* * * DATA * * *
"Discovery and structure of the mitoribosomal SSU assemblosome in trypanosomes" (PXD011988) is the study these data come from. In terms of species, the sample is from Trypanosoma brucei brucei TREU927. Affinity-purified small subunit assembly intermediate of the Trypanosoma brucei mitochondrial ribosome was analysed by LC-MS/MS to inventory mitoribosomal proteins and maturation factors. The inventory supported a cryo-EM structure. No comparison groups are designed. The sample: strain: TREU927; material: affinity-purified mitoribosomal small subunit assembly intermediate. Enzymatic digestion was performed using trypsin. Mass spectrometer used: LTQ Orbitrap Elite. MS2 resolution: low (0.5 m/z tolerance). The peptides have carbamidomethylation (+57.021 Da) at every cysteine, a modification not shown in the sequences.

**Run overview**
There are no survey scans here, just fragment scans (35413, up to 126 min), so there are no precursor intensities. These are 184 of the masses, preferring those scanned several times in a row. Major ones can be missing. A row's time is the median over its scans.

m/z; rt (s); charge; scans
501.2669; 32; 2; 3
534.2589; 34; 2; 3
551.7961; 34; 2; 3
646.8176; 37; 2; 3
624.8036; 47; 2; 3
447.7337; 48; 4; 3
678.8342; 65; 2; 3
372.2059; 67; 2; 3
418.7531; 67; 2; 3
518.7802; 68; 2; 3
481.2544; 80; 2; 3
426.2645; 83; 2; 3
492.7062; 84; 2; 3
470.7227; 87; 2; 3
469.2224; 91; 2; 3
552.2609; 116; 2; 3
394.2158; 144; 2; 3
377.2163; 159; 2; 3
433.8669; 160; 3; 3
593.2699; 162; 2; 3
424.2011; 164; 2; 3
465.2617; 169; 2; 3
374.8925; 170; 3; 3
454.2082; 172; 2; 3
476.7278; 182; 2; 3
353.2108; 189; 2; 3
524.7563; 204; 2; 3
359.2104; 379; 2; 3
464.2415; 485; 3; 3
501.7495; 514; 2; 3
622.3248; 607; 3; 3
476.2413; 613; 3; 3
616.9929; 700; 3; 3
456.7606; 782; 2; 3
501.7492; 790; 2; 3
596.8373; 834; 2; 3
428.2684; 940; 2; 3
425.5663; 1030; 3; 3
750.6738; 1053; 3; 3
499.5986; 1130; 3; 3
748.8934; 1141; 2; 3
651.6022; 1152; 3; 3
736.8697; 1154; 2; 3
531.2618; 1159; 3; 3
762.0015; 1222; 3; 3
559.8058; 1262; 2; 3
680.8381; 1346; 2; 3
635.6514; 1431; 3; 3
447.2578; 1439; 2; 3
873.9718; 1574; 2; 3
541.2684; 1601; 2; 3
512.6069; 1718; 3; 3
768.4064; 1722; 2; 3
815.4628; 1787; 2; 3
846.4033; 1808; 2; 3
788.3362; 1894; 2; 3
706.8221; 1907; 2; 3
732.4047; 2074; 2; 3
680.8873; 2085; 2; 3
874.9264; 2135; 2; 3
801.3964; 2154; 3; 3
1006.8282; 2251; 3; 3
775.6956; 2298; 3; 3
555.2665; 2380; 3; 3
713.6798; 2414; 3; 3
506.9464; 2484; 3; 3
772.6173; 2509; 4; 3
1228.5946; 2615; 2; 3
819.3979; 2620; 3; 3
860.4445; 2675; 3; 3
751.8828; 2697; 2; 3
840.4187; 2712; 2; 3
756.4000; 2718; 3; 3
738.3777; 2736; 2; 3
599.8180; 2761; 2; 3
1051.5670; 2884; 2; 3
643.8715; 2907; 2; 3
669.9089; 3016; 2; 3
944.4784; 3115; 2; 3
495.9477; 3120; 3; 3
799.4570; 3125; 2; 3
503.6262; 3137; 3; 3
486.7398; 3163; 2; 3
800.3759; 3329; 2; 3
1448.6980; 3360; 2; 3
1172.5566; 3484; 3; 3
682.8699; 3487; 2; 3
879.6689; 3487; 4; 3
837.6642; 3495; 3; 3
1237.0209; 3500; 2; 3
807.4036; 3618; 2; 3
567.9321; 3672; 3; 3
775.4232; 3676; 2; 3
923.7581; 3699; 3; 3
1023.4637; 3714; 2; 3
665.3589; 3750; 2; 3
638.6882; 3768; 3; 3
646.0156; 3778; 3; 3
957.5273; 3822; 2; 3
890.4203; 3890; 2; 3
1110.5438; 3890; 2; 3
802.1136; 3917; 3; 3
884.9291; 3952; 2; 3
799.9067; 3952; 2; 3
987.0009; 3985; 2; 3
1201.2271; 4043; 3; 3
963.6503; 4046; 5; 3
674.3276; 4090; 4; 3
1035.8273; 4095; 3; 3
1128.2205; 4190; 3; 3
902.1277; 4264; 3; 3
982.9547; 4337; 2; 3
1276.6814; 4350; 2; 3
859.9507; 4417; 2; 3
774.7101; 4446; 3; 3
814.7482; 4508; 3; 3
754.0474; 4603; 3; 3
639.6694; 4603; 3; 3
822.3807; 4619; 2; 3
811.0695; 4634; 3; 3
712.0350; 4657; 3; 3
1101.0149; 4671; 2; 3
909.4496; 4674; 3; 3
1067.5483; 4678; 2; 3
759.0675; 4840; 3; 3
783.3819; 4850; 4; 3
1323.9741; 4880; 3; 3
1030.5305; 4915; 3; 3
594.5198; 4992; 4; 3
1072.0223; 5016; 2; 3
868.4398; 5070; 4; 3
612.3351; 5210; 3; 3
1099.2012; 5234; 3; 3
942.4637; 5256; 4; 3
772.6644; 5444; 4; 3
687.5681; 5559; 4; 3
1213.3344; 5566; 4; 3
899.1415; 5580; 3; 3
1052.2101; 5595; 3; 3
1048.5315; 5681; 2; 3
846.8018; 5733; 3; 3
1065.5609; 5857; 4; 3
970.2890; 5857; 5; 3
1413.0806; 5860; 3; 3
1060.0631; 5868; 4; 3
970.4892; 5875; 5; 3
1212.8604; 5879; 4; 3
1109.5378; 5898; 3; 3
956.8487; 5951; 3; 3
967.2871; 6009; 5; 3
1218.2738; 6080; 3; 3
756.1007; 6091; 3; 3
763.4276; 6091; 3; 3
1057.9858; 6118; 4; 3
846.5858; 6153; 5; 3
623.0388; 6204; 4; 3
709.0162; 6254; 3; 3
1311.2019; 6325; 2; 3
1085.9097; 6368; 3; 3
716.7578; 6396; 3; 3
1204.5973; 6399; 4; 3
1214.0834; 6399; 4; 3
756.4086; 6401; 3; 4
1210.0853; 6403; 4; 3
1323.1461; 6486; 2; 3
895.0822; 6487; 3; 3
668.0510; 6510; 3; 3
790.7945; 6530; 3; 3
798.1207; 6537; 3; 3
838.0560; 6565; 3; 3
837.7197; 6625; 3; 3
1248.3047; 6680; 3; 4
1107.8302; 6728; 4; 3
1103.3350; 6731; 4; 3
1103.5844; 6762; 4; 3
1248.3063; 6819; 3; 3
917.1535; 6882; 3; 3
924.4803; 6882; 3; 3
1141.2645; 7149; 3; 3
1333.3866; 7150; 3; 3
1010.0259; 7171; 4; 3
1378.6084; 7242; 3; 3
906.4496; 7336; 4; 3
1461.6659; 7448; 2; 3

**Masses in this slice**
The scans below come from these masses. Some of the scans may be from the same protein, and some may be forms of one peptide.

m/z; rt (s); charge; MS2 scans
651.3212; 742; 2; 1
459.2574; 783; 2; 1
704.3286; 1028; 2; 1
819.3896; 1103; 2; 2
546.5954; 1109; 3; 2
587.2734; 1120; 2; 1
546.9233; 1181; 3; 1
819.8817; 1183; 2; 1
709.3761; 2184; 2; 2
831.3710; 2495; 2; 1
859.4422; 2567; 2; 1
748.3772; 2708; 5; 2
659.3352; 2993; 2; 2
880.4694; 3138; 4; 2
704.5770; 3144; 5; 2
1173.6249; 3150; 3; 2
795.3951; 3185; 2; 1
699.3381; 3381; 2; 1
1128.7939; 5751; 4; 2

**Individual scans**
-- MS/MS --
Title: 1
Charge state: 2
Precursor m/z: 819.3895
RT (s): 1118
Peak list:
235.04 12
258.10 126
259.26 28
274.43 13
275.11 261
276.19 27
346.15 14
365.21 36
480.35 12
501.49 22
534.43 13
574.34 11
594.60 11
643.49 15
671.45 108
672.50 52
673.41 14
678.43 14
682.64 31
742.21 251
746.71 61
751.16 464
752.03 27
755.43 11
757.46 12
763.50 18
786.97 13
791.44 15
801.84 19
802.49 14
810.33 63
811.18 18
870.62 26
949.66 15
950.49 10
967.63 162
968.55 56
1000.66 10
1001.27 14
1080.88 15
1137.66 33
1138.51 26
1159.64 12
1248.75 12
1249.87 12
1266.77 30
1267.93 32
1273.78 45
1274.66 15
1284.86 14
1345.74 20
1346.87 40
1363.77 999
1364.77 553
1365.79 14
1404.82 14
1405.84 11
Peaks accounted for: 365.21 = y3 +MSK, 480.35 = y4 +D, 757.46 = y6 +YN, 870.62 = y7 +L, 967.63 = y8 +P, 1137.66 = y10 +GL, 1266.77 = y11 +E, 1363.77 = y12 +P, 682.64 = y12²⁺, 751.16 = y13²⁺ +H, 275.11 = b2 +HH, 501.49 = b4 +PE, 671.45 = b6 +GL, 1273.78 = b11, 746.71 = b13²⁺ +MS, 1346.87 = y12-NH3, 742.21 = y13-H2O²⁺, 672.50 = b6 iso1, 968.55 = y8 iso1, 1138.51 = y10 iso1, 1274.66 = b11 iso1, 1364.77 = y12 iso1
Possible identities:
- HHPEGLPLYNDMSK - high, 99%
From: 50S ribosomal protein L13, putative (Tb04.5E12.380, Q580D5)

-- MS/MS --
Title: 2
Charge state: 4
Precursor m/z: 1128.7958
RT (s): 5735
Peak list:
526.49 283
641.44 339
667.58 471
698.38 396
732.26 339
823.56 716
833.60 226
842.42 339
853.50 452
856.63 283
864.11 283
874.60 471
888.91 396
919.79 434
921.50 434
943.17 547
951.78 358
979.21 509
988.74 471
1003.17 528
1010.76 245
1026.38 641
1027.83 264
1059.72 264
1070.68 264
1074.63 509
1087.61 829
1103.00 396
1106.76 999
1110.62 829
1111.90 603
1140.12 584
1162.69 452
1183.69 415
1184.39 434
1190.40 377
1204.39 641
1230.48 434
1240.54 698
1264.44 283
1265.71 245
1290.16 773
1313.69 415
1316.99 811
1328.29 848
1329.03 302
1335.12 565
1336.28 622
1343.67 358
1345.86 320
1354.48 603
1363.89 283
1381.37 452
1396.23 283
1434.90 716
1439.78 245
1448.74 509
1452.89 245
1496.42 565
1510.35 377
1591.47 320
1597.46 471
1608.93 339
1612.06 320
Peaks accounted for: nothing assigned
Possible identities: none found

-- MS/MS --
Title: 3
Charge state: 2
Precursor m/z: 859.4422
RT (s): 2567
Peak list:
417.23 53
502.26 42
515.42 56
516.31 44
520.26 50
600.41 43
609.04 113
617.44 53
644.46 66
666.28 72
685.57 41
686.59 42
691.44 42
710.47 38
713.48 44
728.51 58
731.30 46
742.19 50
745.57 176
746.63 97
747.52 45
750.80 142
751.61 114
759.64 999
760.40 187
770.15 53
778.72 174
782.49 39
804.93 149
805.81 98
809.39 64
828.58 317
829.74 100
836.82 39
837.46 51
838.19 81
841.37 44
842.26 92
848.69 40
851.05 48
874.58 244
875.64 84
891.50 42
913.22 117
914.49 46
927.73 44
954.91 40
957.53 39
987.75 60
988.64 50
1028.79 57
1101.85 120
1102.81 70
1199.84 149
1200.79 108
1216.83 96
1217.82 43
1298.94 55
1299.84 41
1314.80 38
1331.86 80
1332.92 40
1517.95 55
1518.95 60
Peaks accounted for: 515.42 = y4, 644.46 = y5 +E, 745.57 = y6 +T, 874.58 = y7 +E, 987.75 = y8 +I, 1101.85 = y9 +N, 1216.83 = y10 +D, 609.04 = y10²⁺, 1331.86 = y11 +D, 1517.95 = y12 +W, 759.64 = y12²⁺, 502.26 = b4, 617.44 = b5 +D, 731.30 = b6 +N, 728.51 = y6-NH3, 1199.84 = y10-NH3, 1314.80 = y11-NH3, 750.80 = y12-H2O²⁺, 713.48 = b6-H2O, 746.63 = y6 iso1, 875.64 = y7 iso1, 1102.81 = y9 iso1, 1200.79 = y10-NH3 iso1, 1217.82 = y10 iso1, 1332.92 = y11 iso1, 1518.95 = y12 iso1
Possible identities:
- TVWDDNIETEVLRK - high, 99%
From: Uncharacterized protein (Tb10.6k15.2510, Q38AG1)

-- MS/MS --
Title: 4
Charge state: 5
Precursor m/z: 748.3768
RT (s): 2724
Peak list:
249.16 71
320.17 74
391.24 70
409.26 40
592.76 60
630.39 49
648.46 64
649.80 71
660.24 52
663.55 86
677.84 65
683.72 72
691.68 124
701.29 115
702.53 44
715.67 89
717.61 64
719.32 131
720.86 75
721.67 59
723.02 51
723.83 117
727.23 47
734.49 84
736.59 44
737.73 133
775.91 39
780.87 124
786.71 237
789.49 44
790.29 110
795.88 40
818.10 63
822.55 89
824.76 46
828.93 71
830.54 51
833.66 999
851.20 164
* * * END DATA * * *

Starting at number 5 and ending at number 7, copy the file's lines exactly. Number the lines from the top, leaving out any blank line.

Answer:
501.2669; 32; 2; 3
534.2589; 34; 2; 3
551.7961; 34; 2; 3